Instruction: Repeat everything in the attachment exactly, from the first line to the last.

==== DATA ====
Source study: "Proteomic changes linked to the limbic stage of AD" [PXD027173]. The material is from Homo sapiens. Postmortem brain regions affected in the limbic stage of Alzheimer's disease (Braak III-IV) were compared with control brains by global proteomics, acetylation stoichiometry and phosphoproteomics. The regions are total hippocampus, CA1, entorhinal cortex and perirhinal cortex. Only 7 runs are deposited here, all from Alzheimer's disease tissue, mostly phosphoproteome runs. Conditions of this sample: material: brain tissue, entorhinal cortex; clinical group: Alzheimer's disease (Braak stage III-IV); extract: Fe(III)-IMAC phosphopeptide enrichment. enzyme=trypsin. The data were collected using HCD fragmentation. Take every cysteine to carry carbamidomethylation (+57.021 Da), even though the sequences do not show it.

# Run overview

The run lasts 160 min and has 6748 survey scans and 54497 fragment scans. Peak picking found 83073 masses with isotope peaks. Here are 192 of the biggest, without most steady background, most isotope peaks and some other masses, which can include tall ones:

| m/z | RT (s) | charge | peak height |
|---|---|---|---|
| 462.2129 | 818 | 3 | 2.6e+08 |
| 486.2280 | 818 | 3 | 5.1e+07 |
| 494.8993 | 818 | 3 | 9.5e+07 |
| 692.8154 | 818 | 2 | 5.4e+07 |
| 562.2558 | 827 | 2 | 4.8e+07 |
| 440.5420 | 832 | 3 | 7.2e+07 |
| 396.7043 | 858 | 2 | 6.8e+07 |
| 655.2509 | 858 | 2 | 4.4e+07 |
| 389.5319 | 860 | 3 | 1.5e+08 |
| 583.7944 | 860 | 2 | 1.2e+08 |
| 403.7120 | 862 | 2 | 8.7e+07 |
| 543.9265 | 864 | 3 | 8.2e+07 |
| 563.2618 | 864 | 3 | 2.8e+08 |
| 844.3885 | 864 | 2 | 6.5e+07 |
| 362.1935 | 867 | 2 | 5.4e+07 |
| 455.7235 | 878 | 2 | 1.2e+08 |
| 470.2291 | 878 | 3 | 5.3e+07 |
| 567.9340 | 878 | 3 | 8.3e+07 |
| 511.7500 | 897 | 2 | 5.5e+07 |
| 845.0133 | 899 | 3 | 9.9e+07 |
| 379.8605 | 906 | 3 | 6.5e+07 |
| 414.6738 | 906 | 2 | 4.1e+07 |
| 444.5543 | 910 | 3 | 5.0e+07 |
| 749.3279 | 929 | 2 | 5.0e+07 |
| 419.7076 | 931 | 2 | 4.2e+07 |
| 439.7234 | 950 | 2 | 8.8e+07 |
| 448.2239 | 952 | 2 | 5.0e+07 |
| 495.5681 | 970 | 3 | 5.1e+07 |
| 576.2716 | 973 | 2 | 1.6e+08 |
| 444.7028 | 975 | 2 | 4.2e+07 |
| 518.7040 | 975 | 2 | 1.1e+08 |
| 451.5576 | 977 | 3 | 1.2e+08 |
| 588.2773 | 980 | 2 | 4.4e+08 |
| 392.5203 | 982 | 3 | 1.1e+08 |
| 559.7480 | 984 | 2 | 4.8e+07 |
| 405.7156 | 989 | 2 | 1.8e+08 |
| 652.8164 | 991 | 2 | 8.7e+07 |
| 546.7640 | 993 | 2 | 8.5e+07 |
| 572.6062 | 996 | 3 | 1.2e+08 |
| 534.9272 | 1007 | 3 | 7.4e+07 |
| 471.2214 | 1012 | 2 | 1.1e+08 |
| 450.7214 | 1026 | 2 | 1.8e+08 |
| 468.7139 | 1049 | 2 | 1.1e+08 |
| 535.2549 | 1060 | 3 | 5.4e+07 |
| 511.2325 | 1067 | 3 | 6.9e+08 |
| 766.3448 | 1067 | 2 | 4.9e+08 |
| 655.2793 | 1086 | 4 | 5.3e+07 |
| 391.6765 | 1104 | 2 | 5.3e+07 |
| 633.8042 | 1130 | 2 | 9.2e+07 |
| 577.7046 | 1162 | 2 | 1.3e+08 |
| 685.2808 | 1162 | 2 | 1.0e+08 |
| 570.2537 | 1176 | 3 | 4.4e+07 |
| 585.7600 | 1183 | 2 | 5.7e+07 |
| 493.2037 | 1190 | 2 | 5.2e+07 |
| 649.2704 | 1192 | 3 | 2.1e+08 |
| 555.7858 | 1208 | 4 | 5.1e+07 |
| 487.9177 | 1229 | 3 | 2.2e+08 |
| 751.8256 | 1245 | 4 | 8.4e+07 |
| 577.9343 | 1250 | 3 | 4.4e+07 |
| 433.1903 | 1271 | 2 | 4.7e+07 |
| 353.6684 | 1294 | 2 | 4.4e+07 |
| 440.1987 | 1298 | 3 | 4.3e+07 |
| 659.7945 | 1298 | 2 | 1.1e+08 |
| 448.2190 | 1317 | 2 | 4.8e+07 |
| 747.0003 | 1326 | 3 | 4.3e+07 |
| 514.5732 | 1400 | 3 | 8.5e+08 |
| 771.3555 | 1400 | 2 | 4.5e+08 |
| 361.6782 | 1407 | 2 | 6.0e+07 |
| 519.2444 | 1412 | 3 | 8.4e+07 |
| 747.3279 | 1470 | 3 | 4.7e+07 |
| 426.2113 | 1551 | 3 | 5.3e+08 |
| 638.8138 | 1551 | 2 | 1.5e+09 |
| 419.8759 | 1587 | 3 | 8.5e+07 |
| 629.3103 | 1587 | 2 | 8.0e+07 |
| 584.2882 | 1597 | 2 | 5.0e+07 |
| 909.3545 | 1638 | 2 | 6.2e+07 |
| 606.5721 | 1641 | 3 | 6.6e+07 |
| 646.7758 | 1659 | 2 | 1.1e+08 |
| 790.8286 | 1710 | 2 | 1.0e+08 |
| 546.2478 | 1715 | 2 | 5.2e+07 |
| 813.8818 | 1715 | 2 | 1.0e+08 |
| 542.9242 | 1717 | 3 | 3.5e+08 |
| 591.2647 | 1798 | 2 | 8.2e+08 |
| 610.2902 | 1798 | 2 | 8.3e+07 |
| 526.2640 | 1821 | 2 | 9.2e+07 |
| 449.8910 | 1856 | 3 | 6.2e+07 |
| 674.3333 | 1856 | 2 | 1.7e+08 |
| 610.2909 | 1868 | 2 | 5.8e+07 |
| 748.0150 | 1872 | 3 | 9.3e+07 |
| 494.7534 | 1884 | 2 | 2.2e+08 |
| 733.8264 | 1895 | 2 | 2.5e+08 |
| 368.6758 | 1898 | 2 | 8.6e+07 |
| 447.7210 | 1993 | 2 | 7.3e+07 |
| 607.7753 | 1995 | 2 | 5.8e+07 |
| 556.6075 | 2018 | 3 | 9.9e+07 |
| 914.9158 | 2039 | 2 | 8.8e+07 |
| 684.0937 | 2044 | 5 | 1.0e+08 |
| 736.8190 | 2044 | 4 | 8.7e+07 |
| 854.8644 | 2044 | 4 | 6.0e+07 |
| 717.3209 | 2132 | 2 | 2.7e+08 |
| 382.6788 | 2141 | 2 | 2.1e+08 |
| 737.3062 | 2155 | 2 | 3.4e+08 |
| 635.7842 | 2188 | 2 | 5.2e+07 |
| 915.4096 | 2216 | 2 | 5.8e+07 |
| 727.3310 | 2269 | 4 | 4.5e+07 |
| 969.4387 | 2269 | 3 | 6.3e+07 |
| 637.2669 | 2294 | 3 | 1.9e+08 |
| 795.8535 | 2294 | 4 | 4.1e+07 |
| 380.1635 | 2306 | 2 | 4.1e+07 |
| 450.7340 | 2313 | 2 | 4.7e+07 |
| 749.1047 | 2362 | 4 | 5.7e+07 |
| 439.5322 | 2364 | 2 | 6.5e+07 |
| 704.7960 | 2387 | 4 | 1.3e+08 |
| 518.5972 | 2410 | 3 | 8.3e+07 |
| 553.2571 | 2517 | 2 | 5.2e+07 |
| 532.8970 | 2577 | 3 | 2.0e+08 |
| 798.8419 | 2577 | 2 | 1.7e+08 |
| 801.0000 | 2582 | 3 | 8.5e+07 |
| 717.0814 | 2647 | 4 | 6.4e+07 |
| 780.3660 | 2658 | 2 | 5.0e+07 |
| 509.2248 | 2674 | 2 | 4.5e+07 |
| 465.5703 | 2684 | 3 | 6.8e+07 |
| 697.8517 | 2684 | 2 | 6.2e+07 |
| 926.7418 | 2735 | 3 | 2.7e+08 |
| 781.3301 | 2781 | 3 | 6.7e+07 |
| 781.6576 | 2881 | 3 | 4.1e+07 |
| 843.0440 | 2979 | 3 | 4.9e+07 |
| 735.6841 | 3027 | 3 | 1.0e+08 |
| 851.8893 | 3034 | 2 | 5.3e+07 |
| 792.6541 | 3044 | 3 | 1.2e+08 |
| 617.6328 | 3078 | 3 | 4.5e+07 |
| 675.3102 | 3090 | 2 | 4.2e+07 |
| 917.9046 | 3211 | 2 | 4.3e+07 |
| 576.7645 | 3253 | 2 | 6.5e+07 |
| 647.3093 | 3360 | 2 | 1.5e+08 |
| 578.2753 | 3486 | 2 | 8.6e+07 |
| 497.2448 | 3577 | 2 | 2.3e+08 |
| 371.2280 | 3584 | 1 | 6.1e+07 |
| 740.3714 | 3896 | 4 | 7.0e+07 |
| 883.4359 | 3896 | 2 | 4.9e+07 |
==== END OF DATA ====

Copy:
Source study: "Proteomic changes linked to the limbic stage of AD" [PXD027173]. The material is from Homo sapiens. Postmortem brain regions affected in the limbic stage of Alzheimer's disease (Braak III-IV) were compared with control brains by global proteomics, acetylation stoichiometry and phosphoproteomics. The regions are total hippocampus, CA1, entorhinal cortex and perirhinal cortex. Only 7 runs are deposited here, all from Alzheimer's disease tissue, mostly phosphoproteome runs. Conditions of this sample: material: brain tissue, entorhinal cortex; clinical group: Alzheimer's disease (Braak stage III-IV); extract: Fe(III)-IMAC phosphopeptide enrichment. enzyme=trypsin. The data were collected using HCD fragmentation. Take every cysteine to carry carbamidomethylation (+57.021 Da), even though the sequences do not show it.

# Run overview

The run lasts 160 min and has 6748 survey scans and 54497 fragment scans. Peak picking found 83073 masses with isotope peaks. Here are 192 of the biggest, without most steady background, most isotope peaks and some other masses, which can include tall ones:

| m/z | RT (s) | charge | peak height |
|---|---|---|---|
| 462.2129 | 818 | 3 | 2.6e+08 |
| 486.2280 | 818 | 3 | 5.1e+07 |
| 494.8993 | 818 | 3 | 9.5e+07 |
| 692.8154 | 818 | 2 | 5.4e+07 |
| 562.2558 | 827 | 2 | 4.8e+07 |
| 440.5420 | 832 | 3 | 7.2e+07 |
| 396.7043 | 858 | 2 | 6.8e+07 |
| 655.2509 | 858 | 2 | 4.4e+07 |
| 389.5319 | 860 | 3 | 1.5e+08 |
| 583.7944 | 860 | 2 | 1.2e+08 |
| 403.7120 | 862 | 2 | 8.7e+07 |
| 543.9265 | 864 | 3 | 8.2e+07 |
| 563.2618 | 864 | 3 | 2.8e+08 |
| 844.3885 | 864 | 2 | 6.5e+07 |
| 362.1935 | 867 | 2 | 5.4e+07 |
| 455.7235 | 878 | 2 | 1.2e+08 |
| 470.2291 | 878 | 3 | 5.3e+07 |
| 567.9340 | 878 | 3 | 8.3e+07 |
| 511.7500 | 897 | 2 | 5.5e+07 |
| 845.0133 | 899 | 3 | 9.9e+07 |
| 379.8605 | 906 | 3 | 6.5e+07 |
| 414.6738 | 906 | 2 | 4.1e+07 |
| 444.5543 | 910 | 3 | 5.0e+07 |
| 749.3279 | 929 | 2 | 5.0e+07 |
| 419.7076 | 931 | 2 | 4.2e+07 |
| 439.7234 | 950 | 2 | 8.8e+07 |
| 448.2239 | 952 | 2 | 5.0e+07 |
| 495.5681 | 970 | 3 | 5.1e+07 |
| 576.2716 | 973 | 2 | 1.6e+08 |
| 444.7028 | 975 | 2 | 4.2e+07 |
| 518.7040 | 975 | 2 | 1.1e+08 |
| 451.5576 | 977 | 3 | 1.2e+08 |
| 588.2773 | 980 | 2 | 4.4e+08 |
| 392.5203 | 982 | 3 | 1.1e+08 |
| 559.7480 | 984 | 2 | 4.8e+07 |
| 405.7156 | 989 | 2 | 1.8e+08 |
| 652.8164 | 991 | 2 | 8.7e+07 |
| 546.7640 | 993 | 2 | 8.5e+07 |
| 572.6062 | 996 | 3 | 1.2e+08 |
| 534.9272 | 1007 | 3 | 7.4e+07 |
| 471.2214 | 1012 | 2 | 1.1e+08 |
| 450.7214 | 1026 | 2 | 1.8e+08 |
| 468.7139 | 1049 | 2 | 1.1e+08 |
| 535.2549 | 1060 | 3 | 5.4e+07 |
| 511.2325 | 1067 | 3 | 6.9e+08 |
| 766.3448 | 1067 | 2 | 4.9e+08 |
| 655.2793 | 1086 | 4 | 5.3e+07 |
| 391.6765 | 1104 | 2 | 5.3e+07 |
| 633.8042 | 1130 | 2 | 9.2e+07 |
| 577.7046 | 1162 | 2 | 1.3e+08 |
| 685.2808 | 1162 | 2 | 1.0e+08 |
| 570.2537 | 1176 | 3 | 4.4e+07 |
| 585.7600 | 1183 | 2 | 5.7e+07 |
| 493.2037 | 1190 | 2 | 5.2e+07 |
| 649.2704 | 1192 | 3 | 2.1e+08 |
| 555.7858 | 1208 | 4 | 5.1e+07 |
| 487.9177 | 1229 | 3 | 2.2e+08 |
| 751.8256 | 1245 | 4 | 8.4e+07 |
| 577.9343 | 1250 | 3 | 4.4e+07 |
| 433.1903 | 1271 | 2 | 4.7e+07 |
| 353.6684 | 1294 | 2 | 4.4e+07 |
| 440.1987 | 1298 | 3 | 4.3e+07 |
| 659.7945 | 1298 | 2 | 1.1e+08 |
| 448.2190 | 1317 | 2 | 4.8e+07 |
| 747.0003 | 1326 | 3 | 4.3e+07 |
| 514.5732 | 1400 | 3 | 8.5e+08 |
| 771.3555 | 1400 | 2 | 4.5e+08 |
| 361.6782 | 1407 | 2 | 6.0e+07 |
| 519.2444 | 1412 | 3 | 8.4e+07 |
| 747.3279 | 1470 | 3 | 4.7e+07 |
| 426.2113 | 1551 | 3 | 5.3e+08 |
| 638.8138 | 1551 | 2 | 1.5e+09 |
| 419.8759 | 1587 | 3 | 8.5e+07 |
| 629.3103 | 1587 | 2 | 8.0e+07 |
| 584.2882 | 1597 | 2 | 5.0e+07 |
| 909.3545 | 1638 | 2 | 6.2e+07 |
| 606.5721 | 1641 | 3 | 6.6e+07 |
| 646.7758 | 1659 | 2 | 1.1e+08 |
| 790.8286 | 1710 | 2 | 1.0e+08 |
| 546.2478 | 1715 | 2 | 5.2e+07 |
| 813.8818 | 1715 | 2 | 1.0e+08 |
| 542.9242 | 1717 | 3 | 3.5e+08 |
| 591.2647 | 1798 | 2 | 8.2e+08 |
| 610.2902 | 1798 | 2 | 8.3e+07 |
| 526.2640 | 1821 | 2 | 9.2e+07 |
| 449.8910 | 1856 | 3 | 6.2e+07 |
| 674.3333 | 1856 | 2 | 1.7e+08 |
| 610.2909 | 1868 | 2 | 5.8e+07 |
| 748.0150 | 1872 | 3 | 9.3e+07 |
| 494.7534 | 1884 | 2 | 2.2e+08 |
| 733.8264 | 1895 | 2 | 2.5e+08 |
| 368.6758 | 1898 | 2 | 8.6e+07 |
| 447.7210 | 1993 | 2 | 7.3e+07 |
| 607.7753 | 1995 | 2 | 5.8e+07 |
| 556.6075 | 2018 | 3 | 9.9e+07 |
| 914.9158 | 2039 | 2 | 8.8e+07 |
| 684.0937 | 2044 | 5 | 1.0e+08 |
| 736.8190 | 2044 | 4 | 8.7e+07 |
| 854.8644 | 2044 | 4 | 6.0e+07 |
| 717.3209 | 2132 | 2 | 2.7e+08 |
| 382.6788 | 2141 | 2 | 2.1e+08 |
| 737.3062 | 2155 | 2 | 3.4e+08 |
| 635.7842 | 2188 | 2 | 5.2e+07 |
| 915.4096 | 2216 | 2 | 5.8e+07 |
| 727.3310 | 2269 | 4 | 4.5e+07 |
| 969.4387 | 2269 | 3 | 6.3e+07 |
| 637.2669 | 2294 | 3 | 1.9e+08 |
| 795.8535 | 2294 | 4 | 4.1e+07 |
| 380.1635 | 2306 | 2 | 4.1e+07 |
| 450.7340 | 2313 | 2 | 4.7e+07 |
| 749.1047 | 2362 | 4 | 5.7e+07 |
| 439.5322 | 2364 | 2 | 6.5e+07 |
| 704.7960 | 2387 | 4 | 1.3e+08 |
| 518.5972 | 2410 | 3 | 8.3e+07 |
| 553.2571 | 2517 | 2 | 5.2e+07 |
| 532.8970 | 2577 | 3 | 2.0e+08 |
| 798.8419 | 2577 | 2 | 1.7e+08 |
| 801.0000 | 2582 | 3 | 8.5e+07 |
| 717.0814 | 2647 | 4 | 6.4e+07 |
| 780.3660 | 2658 | 2 | 5.0e+07 |
| 509.2248 | 2674 | 2 | 4.5e+07 |
| 465.5703 | 2684 | 3 | 6.8e+07 |
| 697.8517 | 2684 | 2 | 6.2e+07 |
| 926.7418 | 2735 | 3 | 2.7e+08 |
| 781.3301 | 2781 | 3 | 6.7e+07 |
| 781.6576 | 2881 | 3 | 4.1e+07 |
| 843.0440 | 2979 | 3 | 4.9e+07 |
| 735.6841 | 3027 | 3 | 1.0e+08 |
| 851.8893 | 3034 | 2 | 5.3e+07 |
| 792.6541 | 3044 | 3 | 1.2e+08 |
| 617.6328 | 3078 | 3 | 4.5e+07 |
| 675.3102 | 3090 | 2 | 4.2e+07 |
| 917.9046 | 3211 | 2 | 4.3e+07 |
| 576.7645 | 3253 | 2 | 6.5e+07 |
| 647.3093 | 3360 | 2 | 1.5e+08 |
| 578.2753 | 3486 | 2 | 8.6e+07 |
| 497.2448 | 3577 | 2 | 2.3e+08 |
| 371.2280 | 3584 | 1 | 6.1e+07 |
| 740.3714 | 3896 | 4 | 7.0e+07 |
| 883.4359 | 3896 | 2 | 4.9e+07 |